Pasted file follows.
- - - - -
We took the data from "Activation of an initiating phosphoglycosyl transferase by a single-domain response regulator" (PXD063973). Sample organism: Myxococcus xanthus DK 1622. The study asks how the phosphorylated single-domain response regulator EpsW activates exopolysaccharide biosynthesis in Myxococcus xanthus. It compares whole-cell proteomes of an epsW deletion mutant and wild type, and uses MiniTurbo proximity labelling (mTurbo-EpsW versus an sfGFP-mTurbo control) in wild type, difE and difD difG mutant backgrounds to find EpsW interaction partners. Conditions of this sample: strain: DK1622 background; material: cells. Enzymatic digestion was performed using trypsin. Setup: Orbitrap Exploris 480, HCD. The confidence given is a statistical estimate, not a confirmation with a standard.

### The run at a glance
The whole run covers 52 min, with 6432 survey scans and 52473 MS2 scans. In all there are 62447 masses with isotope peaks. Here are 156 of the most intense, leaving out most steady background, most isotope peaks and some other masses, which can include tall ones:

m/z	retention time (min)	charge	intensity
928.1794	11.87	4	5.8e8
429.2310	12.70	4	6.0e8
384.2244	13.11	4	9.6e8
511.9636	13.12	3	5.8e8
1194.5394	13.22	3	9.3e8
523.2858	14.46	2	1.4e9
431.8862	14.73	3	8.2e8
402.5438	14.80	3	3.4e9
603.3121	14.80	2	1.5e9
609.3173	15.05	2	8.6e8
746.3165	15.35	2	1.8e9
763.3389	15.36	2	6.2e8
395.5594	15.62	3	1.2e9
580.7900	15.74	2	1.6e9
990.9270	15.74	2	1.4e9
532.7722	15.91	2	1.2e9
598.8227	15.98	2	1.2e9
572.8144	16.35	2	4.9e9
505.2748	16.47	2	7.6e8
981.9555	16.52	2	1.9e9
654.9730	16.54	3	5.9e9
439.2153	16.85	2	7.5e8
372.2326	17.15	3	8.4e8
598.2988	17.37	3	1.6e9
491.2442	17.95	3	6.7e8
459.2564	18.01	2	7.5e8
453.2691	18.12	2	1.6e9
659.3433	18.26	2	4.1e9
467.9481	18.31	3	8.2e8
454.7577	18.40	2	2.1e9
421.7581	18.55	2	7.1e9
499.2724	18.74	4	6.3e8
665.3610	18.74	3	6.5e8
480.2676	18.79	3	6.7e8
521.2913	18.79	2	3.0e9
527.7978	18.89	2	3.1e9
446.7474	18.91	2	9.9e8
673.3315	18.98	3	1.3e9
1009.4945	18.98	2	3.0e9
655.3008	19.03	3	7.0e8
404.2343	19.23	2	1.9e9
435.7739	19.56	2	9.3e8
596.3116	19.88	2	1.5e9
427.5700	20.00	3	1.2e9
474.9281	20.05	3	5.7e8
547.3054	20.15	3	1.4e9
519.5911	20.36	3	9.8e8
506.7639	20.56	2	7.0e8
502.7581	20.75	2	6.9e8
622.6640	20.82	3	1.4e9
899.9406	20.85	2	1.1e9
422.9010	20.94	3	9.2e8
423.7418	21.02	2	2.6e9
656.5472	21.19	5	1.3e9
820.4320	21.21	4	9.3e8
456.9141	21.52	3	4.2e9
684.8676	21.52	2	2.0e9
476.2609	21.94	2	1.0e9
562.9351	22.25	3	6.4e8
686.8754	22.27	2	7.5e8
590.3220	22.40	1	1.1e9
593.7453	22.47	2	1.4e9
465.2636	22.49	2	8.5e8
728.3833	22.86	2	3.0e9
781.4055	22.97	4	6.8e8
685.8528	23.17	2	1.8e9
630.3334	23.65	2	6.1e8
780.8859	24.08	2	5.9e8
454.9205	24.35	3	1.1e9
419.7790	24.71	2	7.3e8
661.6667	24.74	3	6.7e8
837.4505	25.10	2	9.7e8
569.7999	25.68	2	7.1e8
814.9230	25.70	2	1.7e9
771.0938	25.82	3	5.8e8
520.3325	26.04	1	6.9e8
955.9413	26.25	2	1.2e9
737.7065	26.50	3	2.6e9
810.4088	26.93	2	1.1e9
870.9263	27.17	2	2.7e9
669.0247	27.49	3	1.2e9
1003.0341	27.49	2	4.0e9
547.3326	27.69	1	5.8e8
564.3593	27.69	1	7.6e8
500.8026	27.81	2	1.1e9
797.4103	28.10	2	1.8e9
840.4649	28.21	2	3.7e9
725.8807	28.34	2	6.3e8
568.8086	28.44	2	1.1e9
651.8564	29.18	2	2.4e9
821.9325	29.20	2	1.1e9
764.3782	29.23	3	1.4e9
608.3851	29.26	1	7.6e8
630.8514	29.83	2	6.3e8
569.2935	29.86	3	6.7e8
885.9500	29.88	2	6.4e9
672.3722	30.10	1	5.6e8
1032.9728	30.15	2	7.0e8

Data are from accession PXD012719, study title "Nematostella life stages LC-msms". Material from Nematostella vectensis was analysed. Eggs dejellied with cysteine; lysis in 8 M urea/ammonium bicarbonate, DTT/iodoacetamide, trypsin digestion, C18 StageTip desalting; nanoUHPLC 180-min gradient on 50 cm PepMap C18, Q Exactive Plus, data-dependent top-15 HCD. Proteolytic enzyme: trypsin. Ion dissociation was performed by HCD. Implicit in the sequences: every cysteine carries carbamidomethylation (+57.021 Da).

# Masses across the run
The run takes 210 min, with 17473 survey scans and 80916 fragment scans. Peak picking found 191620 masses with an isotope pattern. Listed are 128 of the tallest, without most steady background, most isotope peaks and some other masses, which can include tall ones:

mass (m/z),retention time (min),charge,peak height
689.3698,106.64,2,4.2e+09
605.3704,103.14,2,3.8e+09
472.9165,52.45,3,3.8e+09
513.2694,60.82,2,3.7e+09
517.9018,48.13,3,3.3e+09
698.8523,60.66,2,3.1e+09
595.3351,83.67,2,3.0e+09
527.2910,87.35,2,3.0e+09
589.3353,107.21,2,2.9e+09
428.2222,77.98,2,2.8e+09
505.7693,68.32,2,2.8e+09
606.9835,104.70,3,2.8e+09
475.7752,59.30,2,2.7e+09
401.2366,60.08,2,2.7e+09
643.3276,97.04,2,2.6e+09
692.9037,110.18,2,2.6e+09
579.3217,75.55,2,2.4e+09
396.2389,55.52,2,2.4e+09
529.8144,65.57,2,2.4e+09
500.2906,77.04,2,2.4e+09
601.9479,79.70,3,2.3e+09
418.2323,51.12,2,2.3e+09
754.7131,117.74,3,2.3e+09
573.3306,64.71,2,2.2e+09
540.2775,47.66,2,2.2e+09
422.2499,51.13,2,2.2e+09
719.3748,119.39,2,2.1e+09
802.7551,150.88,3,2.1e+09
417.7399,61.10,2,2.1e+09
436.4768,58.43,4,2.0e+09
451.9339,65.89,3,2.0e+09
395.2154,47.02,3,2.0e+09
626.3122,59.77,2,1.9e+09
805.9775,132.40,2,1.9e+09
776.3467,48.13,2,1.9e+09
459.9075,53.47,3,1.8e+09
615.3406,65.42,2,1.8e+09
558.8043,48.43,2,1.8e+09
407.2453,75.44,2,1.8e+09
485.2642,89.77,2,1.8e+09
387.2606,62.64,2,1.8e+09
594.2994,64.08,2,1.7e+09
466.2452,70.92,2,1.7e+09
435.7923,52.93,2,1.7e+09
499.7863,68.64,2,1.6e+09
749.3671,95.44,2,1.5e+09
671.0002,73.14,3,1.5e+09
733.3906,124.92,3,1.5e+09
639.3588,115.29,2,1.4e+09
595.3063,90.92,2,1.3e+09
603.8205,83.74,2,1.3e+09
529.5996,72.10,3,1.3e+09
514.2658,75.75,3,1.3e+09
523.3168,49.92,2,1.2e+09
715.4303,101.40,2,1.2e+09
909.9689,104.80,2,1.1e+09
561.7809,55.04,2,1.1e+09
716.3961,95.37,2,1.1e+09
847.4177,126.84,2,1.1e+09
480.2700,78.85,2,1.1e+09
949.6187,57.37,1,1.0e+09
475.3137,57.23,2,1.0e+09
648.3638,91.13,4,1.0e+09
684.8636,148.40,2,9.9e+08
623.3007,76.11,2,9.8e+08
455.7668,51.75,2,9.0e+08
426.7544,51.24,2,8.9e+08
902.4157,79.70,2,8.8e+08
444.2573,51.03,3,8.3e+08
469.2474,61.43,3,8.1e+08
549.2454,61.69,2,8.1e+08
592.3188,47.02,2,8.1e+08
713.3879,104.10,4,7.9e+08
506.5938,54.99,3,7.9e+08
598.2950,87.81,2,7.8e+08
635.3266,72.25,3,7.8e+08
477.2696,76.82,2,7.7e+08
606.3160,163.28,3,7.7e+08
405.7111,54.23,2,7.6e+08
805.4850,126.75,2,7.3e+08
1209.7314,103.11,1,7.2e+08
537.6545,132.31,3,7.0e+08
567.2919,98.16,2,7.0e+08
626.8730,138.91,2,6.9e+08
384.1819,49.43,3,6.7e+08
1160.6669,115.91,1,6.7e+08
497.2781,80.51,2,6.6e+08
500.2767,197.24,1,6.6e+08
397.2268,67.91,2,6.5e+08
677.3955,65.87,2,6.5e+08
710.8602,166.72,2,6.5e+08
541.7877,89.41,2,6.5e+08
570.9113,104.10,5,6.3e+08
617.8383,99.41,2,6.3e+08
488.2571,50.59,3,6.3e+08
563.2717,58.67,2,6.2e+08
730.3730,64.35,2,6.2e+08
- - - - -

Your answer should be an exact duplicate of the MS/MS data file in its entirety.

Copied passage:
We took the data from "Activation of an initiating phosphoglycosyl transferase by a single-domain response regulator" (PXD063973). Sample organism: Myxococcus xanthus DK 1622. The study asks how the phosphorylated single-domain response regulator EpsW activates exopolysaccharide biosynthesis in Myxococcus xanthus. It compares whole-cell proteomes of an epsW deletion mutant and wild type, and uses MiniTurbo proximity labelling (mTurbo-EpsW versus an sfGFP-mTurbo control) in wild type, difE and difD difG mutant backgrounds to find EpsW interaction partners. Conditions of this sample: strain: DK1622 background; material: cells. Enzymatic digestion was performed using trypsin. Setup: Orbitrap Exploris 480, HCD. The confidence given is a statistical estimate, not a confirmation with a standard.

### The run at a glance
The whole run covers 52 min, with 6432 survey scans and 52473 MS2 scans. In all there are 62447 masses with isotope peaks. Here are 156 of the most intense, leaving out most steady background, most isotope peaks and some other masses, which can include tall ones:

m/z	retention time (min)	charge	intensity
928.1794	11.87	4	5.8e8
429.2310	12.70	4	6.0e8
384.2244	13.11	4	9.6e8
511.9636	13.12	3	5.8e8
1194.5394	13.22	3	9.3e8
523.2858	14.46	2	1.4e9
431.8862	14.73	3	8.2e8
402.5438	14.80	3	3.4e9
603.3121	14.80	2	1.5e9
609.3173	15.05	2	8.6e8
746.3165	15.35	2	1.8e9
763.3389	15.36	2	6.2e8
395.5594	15.62	3	1.2e9
580.7900	15.74	2	1.6e9
990.9270	15.74	2	1.4e9
532.7722	15.91	2	1.2e9
598.8227	15.98	2	1.2e9
572.8144	16.35	2	4.9e9
505.2748	16.47	2	7.6e8
981.9555	16.52	2	1.9e9
654.9730	16.54	3	5.9e9
439.2153	16.85	2	7.5e8
372.2326	17.15	3	8.4e8
598.2988	17.37	3	1.6e9
491.2442	17.95	3	6.7e8
459.2564	18.01	2	7.5e8
453.2691	18.12	2	1.6e9
659.3433	18.26	2	4.1e9
467.9481	18.31	3	8.2e8
454.7577	18.40	2	2.1e9
421.7581	18.55	2	7.1e9
499.2724	18.74	4	6.3e8
665.3610	18.74	3	6.5e8
480.2676	18.79	3	6.7e8
521.2913	18.79	2	3.0e9
527.7978	18.89	2	3.1e9
446.7474	18.91	2	9.9e8
673.3315	18.98	3	1.3e9
1009.4945	18.98	2	3.0e9
655.3008	19.03	3	7.0e8
404.2343	19.23	2	1.9e9
435.7739	19.56	2	9.3e8
596.3116	19.88	2	1.5e9
427.5700	20.00	3	1.2e9
474.9281	20.05	3	5.7e8
547.3054	20.15	3	1.4e9
519.5911	20.36	3	9.8e8
506.7639	20.56	2	7.0e8
502.7581	20.75	2	6.9e8
622.6640	20.82	3	1.4e9
899.9406	20.85	2	1.1e9
422.9010	20.94	3	9.2e8
423.7418	21.02	2	2.6e9
656.5472	21.19	5	1.3e9
820.4320	21.21	4	9.3e8
456.9141	21.52	3	4.2e9
684.8676	21.52	2	2.0e9
476.2609	21.94	2	1.0e9
562.9351	22.25	3	6.4e8
686.8754	22.27	2	7.5e8
590.3220	22.40	1	1.1e9
593.7453	22.47	2	1.4e9
465.2636	22.49	2	8.5e8
728.3833	22.86	2	3.0e9
781.4055	22.97	4	6.8e8
685.8528	23.17	2	1.8e9
630.3334	23.65	2	6.1e8
780.8859	24.08	2	5.9e8
454.9205	24.35	3	1.1e9
419.7790	24.71	2	7.3e8
661.6667	24.74	3	6.7e8
837.4505	25.10	2	9.7e8
569.7999	25.68	2	7.1e8
814.9230	25.70	2	1.7e9
771.0938	25.82	3	5.8e8
520.3325	26.04	1	6.9e8
955.9413	26.25	2	1.2e9
737.7065	26.50	3	2.6e9
810.4088	26.93	2	1.1e9
870.9263	27.17	2	2.7e9
669.0247	27.49	3	1.2e9
1003.0341	27.49	2	4.0e9
547.3326	27.69	1	5.8e8
564.3593	27.69	1	7.6e8
500.8026	27.81	2	1.1e9
797.4103	28.10	2	1.8e9
840.4649	28.21	2	3.7e9
725.8807	28.34	2	6.3e8
568.8086	28.44	2	1.1e9
651.8564	29.18	2	2.4e9
821.9325	29.20	2	1.1e9
764.3782	29.23	3	1.4e9
608.3851	29.26	1	7.6e8
630.8514	29.83	2	6.3e8
569.2935	29.86	3	6.7e8
885.9500	29.88	2	6.4e9
672.3722	30.10	1	5.6e8
1032.9728	30.15	2	7.0e8

Data are from accession PXD012719, study title "Nematostella life stages LC-msms". Material from Nematostella vectensis was analysed. Eggs dejellied with cysteine; lysis in 8 M urea/ammonium bicarbonate, DTT/iodoacetamide, trypsin digestion, C18 StageTip desalting; nanoUHPLC 180-min gradient on 50 cm PepMap C18, Q Exactive Plus, data-dependent top-15 HCD. Proteolytic enzyme: trypsin. Ion dissociation was performed by HCD. Implicit in the sequences: every cysteine carries carbamidomethylation (+57.021 Da).

# Masses across the run
The run takes 210 min, with 17473 survey scans and 80916 fragment scans. Peak picking found 191620 masses with an isotope pattern. Listed are 128 of the tallest, without most steady background, most isotope peaks and some other masses, which can include tall ones:

mass (m/z),retention time (min),charge,peak height
689.3698,106.64,2,4.2e+09
605.3704,103.14,2,3.8e+09
472.9165,52.45,3,3.8e+09
513.2694,60.82,2,3.7e+09
517.9018,48.13,3,3.3e+09
698.8523,60.66,2,3.1e+09
595.3351,83.67,2,3.0e+09
527.2910,87.35,2,3.0e+09
589.3353,107.21,2,2.9e+09
428.2222,77.98,2,2.8e+09
505.7693,68.32,2,2.8e+09
606.9835,104.70,3,2.8e+09
475.7752,59.30,2,2.7e+09
401.2366,60.08,2,2.7e+09
643.3276,97.04,2,2.6e+09
692.9037,110.18,2,2.6e+09
579.3217,75.55,2,2.4e+09
396.2389,55.52,2,2.4e+09
529.8144,65.57,2,2.4e+09
500.2906,77.04,2,2.4e+09
601.9479,79.70,3,2.3e+09
418.2323,51.12,2,2.3e+09
754.7131,117.74,3,2.3e+09
573.3306,64.71,2,2.2e+09
540.2775,47.66,2,2.2e+09
422.2499,51.13,2,2.2e+09
719.3748,119.39,2,2.1e+09
802.7551,150.88,3,2.1e+09
417.7399,61.10,2,2.1e+09
436.4768,58.43,4,2.0e+09
451.9339,65.89,3,2.0e+09
395.2154,47.02,3,2.0e+09
626.3122,59.77,2,1.9e+09
805.9775,132.40,2,1.9e+09
776.3467,48.13,2,1.9e+09
459.9075,53.47,3,1.8e+09
615.3406,65.42,2,1.8e+09
558.8043,48.43,2,1.8e+09
407.2453,75.44,2,1.8e+09
485.2642,89.77,2,1.8e+09
387.2606,62.64,2,1.8e+09
594.2994,64.08,2,1.7e+09
466.2452,70.92,2,1.7e+09
435.7923,52.93,2,1.7e+09
499.7863,68.64,2,1.6e+09
749.3671,95.44,2,1.5e+09
671.0002,73.14,3,1.5e+09
733.3906,124.92,3,1.5e+09
639.3588,115.29,2,1.4e+09
595.3063,90.92,2,1.3e+09
603.8205,83.74,2,1.3e+09
529.5996,72.10,3,1.3e+09
514.2658,75.75,3,1.3e+09
523.3168,49.92,2,1.2e+09
715.4303,101.40,2,1.2e+09
909.9689,104.80,2,1.1e+09
561.7809,55.04,2,1.1e+09
716.3961,95.37,2,1.1e+09
847.4177,126.84,2,1.1e+09
480.2700,78.85,2,1.1e+09
949.6187,57.37,1,1.0e+09
475.3137,57.23,2,1.0e+09
648.3638,91.13,4,1.0e+09
684.8636,148.40,2,9.9e+08
623.3007,76.11,2,9.8e+08
455.7668,51.75,2,9.0e+08
426.7544,51.24,2,8.9e+08
902.4157,79.70,2,8.8e+08
444.2573,51.03,3,8.3e+08
469.2474,61.43,3,8.1e+08
549.2454,61.69,2,8.1e+08
592.3188,47.02,2,8.1e+08
713.3879,104.10,4,7.9e+08
506.5938,54.99,3,7.9e+08
598.2950,87.81,2,7.8e+08
635.3266,72.25,3,7.8e+08
477.2696,76.82,2,7.7e+08
606.3160,163.28,3,7.7e+08
405.7111,54.23,2,7.6e+08
805.4850,126.75,2,7.3e+08
1209.7314,103.11,1,7.2e+08
537.6545,132.31,3,7.0e+08
567.2919,98.16,2,7.0e+08
626.8730,138.91,2,6.9e+08
384.1819,49.43,3,6.7e+08
1160.6669,115.91,1,6.7e+08
497.2781,80.51,2,6.6e+08
500.2767,197.24,1,6.6e+08
397.2268,67.91,2,6.5e+08
677.3955,65.87,2,6.5e+08
710.8602,166.72,2,6.5e+08
541.7877,89.41,2,6.5e+08
570.9113,104.10,5,6.3e+08
617.8383,99.41,2,6.3e+08
488.2571,50.59,3,6.3e+08
563.2717,58.67,2,6.2e+08
730.3730,64.35,2,6.2e+08